Foods That Contain Calcium, Including Non-Dairy Sources
Keep your bones and body strong with these lesser-known calcium-rich foods
The dairy industry has done a good job of making sure we all know milk and related foods contain calcium, but they’re not the only sources. So what are the other foods that contain calcium?
Including foods that contain calcium in our diet contributes to healthy bones and teeth. Our bodies store calcium in our skeleton, and use it for building and repairing bones, so eating enough calcium-rich foods helps to keep these stores topped up.
Men and women require the same amounts of calcium throughout most of their lives, but during and after menopause women generally have a higher calcium requirement. Men tend to begin to struggle with similar age-related bone loss around five to 10 years later than women, while teenagers require a little more calcium than adults to support their growing bones.
If you’re deficient in calcium, it can lead to the weakening of bones and conditions like osteoporosis. Although deficiency is not always caused by dietary factors, it’s important to make sure you’re eating enough calcium.
To help, we’ll explain the role calcium plays in the body and the best sources of calcium, so you can ensure you consume the right amount from the most effective sources.
Why Do We Need Calcium?
Calcium is one of the main minerals the body uses for the maintenance of bones, muscle contractions (including your heartbeat) and ensuring normal blood clotting. It is the most abundant mineral found in the body, and 98% of it is stored in our skeleton. The body uses this as a reservoir for the constant remodelling of our bones throughout our lives.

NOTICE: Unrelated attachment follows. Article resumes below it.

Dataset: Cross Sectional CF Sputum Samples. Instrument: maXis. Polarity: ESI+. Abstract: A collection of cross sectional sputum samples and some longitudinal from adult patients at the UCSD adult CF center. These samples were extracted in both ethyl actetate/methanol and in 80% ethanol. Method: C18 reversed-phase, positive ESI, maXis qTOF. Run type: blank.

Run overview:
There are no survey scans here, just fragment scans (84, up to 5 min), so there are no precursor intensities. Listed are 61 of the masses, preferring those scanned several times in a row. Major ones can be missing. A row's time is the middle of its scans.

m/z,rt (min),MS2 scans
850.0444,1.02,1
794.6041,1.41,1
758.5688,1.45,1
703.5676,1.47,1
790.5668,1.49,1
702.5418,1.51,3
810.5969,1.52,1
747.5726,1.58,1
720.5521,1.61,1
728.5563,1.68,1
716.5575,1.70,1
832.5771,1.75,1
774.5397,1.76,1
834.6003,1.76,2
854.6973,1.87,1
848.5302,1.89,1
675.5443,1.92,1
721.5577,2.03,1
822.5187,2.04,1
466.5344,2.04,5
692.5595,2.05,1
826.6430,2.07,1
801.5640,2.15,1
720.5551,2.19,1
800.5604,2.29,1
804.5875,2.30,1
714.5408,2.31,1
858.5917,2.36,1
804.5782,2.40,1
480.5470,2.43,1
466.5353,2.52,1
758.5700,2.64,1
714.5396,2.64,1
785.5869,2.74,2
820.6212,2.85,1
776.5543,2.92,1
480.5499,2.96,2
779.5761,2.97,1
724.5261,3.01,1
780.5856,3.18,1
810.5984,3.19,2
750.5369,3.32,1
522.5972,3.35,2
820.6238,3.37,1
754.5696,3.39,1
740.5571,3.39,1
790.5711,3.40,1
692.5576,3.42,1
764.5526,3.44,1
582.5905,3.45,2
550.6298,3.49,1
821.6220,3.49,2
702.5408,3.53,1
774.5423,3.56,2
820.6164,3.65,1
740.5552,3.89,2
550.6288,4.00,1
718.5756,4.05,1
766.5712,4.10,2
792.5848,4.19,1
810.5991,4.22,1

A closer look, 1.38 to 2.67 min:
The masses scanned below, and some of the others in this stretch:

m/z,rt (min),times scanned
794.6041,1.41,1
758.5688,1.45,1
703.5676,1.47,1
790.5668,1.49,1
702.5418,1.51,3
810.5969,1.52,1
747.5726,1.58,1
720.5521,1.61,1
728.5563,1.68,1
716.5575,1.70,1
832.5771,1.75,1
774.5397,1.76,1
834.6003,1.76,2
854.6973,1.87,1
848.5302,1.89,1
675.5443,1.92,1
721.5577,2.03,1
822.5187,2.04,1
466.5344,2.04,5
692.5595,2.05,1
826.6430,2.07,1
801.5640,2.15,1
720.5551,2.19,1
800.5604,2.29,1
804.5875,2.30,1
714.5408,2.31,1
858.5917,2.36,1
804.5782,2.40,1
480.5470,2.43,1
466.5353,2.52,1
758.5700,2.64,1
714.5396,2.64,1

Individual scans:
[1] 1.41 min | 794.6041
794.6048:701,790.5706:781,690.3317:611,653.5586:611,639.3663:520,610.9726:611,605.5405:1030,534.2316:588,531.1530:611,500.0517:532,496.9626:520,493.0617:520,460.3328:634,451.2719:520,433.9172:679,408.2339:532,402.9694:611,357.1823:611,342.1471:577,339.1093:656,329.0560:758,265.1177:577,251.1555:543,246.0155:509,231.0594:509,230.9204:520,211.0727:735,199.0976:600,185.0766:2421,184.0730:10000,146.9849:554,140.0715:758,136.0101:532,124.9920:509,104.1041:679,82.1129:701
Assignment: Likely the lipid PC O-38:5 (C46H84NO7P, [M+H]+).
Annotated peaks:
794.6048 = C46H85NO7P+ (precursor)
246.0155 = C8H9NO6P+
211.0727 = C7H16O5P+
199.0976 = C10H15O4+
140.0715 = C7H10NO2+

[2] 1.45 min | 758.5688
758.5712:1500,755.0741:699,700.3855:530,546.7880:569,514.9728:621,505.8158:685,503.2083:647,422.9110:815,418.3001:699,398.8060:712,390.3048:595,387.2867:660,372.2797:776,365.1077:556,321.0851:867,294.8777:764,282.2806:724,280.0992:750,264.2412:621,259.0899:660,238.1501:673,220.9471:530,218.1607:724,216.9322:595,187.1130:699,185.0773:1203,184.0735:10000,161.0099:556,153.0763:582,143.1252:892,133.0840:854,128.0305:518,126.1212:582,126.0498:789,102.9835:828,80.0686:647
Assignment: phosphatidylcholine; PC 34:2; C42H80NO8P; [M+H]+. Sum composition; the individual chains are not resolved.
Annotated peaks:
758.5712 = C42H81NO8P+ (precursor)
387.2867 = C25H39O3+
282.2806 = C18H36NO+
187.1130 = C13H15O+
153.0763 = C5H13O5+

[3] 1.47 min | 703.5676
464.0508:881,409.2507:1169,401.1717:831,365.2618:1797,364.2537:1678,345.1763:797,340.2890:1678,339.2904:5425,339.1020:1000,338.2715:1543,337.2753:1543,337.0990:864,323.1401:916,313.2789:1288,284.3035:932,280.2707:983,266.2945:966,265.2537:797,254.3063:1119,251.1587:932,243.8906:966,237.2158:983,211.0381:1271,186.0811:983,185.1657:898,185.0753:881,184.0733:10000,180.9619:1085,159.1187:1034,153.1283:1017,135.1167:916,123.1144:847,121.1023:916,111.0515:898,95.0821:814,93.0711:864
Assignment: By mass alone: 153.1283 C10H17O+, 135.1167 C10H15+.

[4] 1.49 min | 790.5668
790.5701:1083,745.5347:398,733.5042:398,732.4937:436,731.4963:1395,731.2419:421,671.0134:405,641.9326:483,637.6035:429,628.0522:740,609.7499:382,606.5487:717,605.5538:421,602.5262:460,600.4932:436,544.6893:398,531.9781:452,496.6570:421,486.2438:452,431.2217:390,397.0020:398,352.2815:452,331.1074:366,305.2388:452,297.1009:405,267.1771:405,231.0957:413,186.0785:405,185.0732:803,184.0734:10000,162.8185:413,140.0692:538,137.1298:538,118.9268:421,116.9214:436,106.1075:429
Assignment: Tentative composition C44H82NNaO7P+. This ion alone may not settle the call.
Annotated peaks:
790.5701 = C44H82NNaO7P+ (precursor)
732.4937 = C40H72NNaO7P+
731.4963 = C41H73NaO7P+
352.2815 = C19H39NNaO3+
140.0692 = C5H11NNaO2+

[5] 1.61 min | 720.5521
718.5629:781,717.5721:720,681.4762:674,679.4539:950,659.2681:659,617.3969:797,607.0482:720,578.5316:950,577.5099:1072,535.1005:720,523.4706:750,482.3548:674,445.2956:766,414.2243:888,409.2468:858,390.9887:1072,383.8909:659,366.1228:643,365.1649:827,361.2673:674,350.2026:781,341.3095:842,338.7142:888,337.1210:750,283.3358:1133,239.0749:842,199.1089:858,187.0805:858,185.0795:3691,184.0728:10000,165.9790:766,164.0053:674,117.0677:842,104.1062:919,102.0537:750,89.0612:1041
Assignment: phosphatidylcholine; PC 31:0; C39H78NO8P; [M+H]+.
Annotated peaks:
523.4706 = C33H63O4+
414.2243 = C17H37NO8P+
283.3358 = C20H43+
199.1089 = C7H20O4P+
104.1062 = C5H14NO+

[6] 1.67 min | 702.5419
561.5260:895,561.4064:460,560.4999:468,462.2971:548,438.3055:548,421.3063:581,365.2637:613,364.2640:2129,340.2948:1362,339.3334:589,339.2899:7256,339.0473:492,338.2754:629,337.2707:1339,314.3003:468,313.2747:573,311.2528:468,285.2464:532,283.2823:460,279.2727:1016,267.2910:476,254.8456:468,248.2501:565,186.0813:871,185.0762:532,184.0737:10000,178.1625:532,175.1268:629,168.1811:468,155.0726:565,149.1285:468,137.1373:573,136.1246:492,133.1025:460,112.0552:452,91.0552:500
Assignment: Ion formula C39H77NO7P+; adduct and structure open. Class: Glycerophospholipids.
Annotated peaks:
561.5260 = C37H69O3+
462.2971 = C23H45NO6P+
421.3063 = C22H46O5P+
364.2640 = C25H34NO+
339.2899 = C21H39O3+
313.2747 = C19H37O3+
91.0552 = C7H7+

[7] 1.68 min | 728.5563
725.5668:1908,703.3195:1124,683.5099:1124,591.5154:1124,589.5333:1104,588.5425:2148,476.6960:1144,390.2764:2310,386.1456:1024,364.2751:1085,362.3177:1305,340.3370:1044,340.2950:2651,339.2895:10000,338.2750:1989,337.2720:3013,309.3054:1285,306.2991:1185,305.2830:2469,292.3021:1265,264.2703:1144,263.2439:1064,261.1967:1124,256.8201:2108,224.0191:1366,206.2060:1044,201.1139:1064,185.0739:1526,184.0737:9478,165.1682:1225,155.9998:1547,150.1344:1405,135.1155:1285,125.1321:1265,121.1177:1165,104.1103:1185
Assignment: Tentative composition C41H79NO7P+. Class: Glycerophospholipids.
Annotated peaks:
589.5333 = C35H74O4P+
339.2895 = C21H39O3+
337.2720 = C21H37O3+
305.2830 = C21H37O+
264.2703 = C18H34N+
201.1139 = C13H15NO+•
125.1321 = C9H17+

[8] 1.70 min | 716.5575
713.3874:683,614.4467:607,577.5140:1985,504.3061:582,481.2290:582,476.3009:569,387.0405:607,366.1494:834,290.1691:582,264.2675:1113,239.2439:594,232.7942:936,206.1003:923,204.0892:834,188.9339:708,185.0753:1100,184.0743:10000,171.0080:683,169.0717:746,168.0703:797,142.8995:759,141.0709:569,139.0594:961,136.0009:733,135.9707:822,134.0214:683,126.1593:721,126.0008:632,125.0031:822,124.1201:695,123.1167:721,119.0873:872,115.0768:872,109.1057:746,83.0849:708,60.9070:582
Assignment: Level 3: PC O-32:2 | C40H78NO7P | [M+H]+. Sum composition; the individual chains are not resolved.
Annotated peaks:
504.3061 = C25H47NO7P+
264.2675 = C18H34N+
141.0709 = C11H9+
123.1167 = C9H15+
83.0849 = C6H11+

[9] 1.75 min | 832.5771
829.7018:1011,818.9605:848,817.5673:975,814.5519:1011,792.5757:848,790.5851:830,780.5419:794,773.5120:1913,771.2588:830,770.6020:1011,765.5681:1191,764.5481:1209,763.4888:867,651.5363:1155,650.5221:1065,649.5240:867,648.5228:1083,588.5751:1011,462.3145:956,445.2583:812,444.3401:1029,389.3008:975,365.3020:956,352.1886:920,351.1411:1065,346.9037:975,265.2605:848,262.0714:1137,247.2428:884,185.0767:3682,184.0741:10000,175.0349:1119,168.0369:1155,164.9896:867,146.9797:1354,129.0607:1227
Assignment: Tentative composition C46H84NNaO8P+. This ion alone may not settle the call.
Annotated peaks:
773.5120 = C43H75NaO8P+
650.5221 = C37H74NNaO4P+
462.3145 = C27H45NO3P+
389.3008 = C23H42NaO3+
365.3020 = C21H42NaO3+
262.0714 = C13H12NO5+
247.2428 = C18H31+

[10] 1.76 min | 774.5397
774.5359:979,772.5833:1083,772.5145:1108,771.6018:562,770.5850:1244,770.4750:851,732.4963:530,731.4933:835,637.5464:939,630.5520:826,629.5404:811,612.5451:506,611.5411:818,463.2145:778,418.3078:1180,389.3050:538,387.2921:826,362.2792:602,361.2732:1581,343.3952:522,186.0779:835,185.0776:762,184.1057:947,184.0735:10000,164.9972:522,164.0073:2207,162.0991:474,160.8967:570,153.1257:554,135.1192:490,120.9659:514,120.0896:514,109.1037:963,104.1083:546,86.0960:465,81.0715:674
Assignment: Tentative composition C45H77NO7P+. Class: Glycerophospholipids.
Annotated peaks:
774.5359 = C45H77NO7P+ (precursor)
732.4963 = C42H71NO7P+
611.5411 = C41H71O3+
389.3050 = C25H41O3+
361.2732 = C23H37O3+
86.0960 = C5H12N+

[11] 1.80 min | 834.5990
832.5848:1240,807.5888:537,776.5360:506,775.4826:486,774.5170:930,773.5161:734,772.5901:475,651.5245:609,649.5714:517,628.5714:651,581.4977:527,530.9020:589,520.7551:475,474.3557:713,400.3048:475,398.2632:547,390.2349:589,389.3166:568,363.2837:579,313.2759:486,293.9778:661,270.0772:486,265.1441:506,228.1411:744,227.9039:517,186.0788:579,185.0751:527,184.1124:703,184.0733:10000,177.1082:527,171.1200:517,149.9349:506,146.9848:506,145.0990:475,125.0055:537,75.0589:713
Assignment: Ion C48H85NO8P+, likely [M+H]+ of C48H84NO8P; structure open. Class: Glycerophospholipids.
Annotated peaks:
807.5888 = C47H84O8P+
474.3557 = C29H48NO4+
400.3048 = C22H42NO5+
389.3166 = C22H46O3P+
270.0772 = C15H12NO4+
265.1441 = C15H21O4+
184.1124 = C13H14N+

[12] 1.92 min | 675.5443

We are constantly reabsorbing calcium from our bones and depositing it into new bone tissue, so it is important to ensure that our diets consist of plenty of foods that contain calcium to support this process. A Cochrane review of studies in 2018 indicated that calcium supplementation during pregnancy may reduce the risk of the mother developing pre-eclampsia or giving birth prematurely, particularly if their diets were already low in calcium.
Where Can We Get Calcium?
Say calcium and most of us think of dairy, and while it is an excellent source, calcium is also found in high amounts in tinned sardines. There are also many plant sources of calcium, but some of these contain compounds that decrease the amount of calcium the body absorbs from food by creating indigestible salts when combined with the calcium. That means the calcium in dairy is more bioavailable than the calcium in spinach. Many flours, cereals and plant milks are also fortified with calcium.
Dietitian Cristy Dean of Fettle and Bloom also encourages vitamin D consumption to help absorb calcium. “If you have a calcium-rich diet without enough vitamin D you cannot absorb the calcium into your bones and cells where it is needed,” she says. “Aim to follow UK advice and take 10mcg of vitamin D during the winter months as a minimum.”
The good news is that these supplements are cheap and readily available – our best vitamin D supplements can help guide you.
Best Sources Of Calcium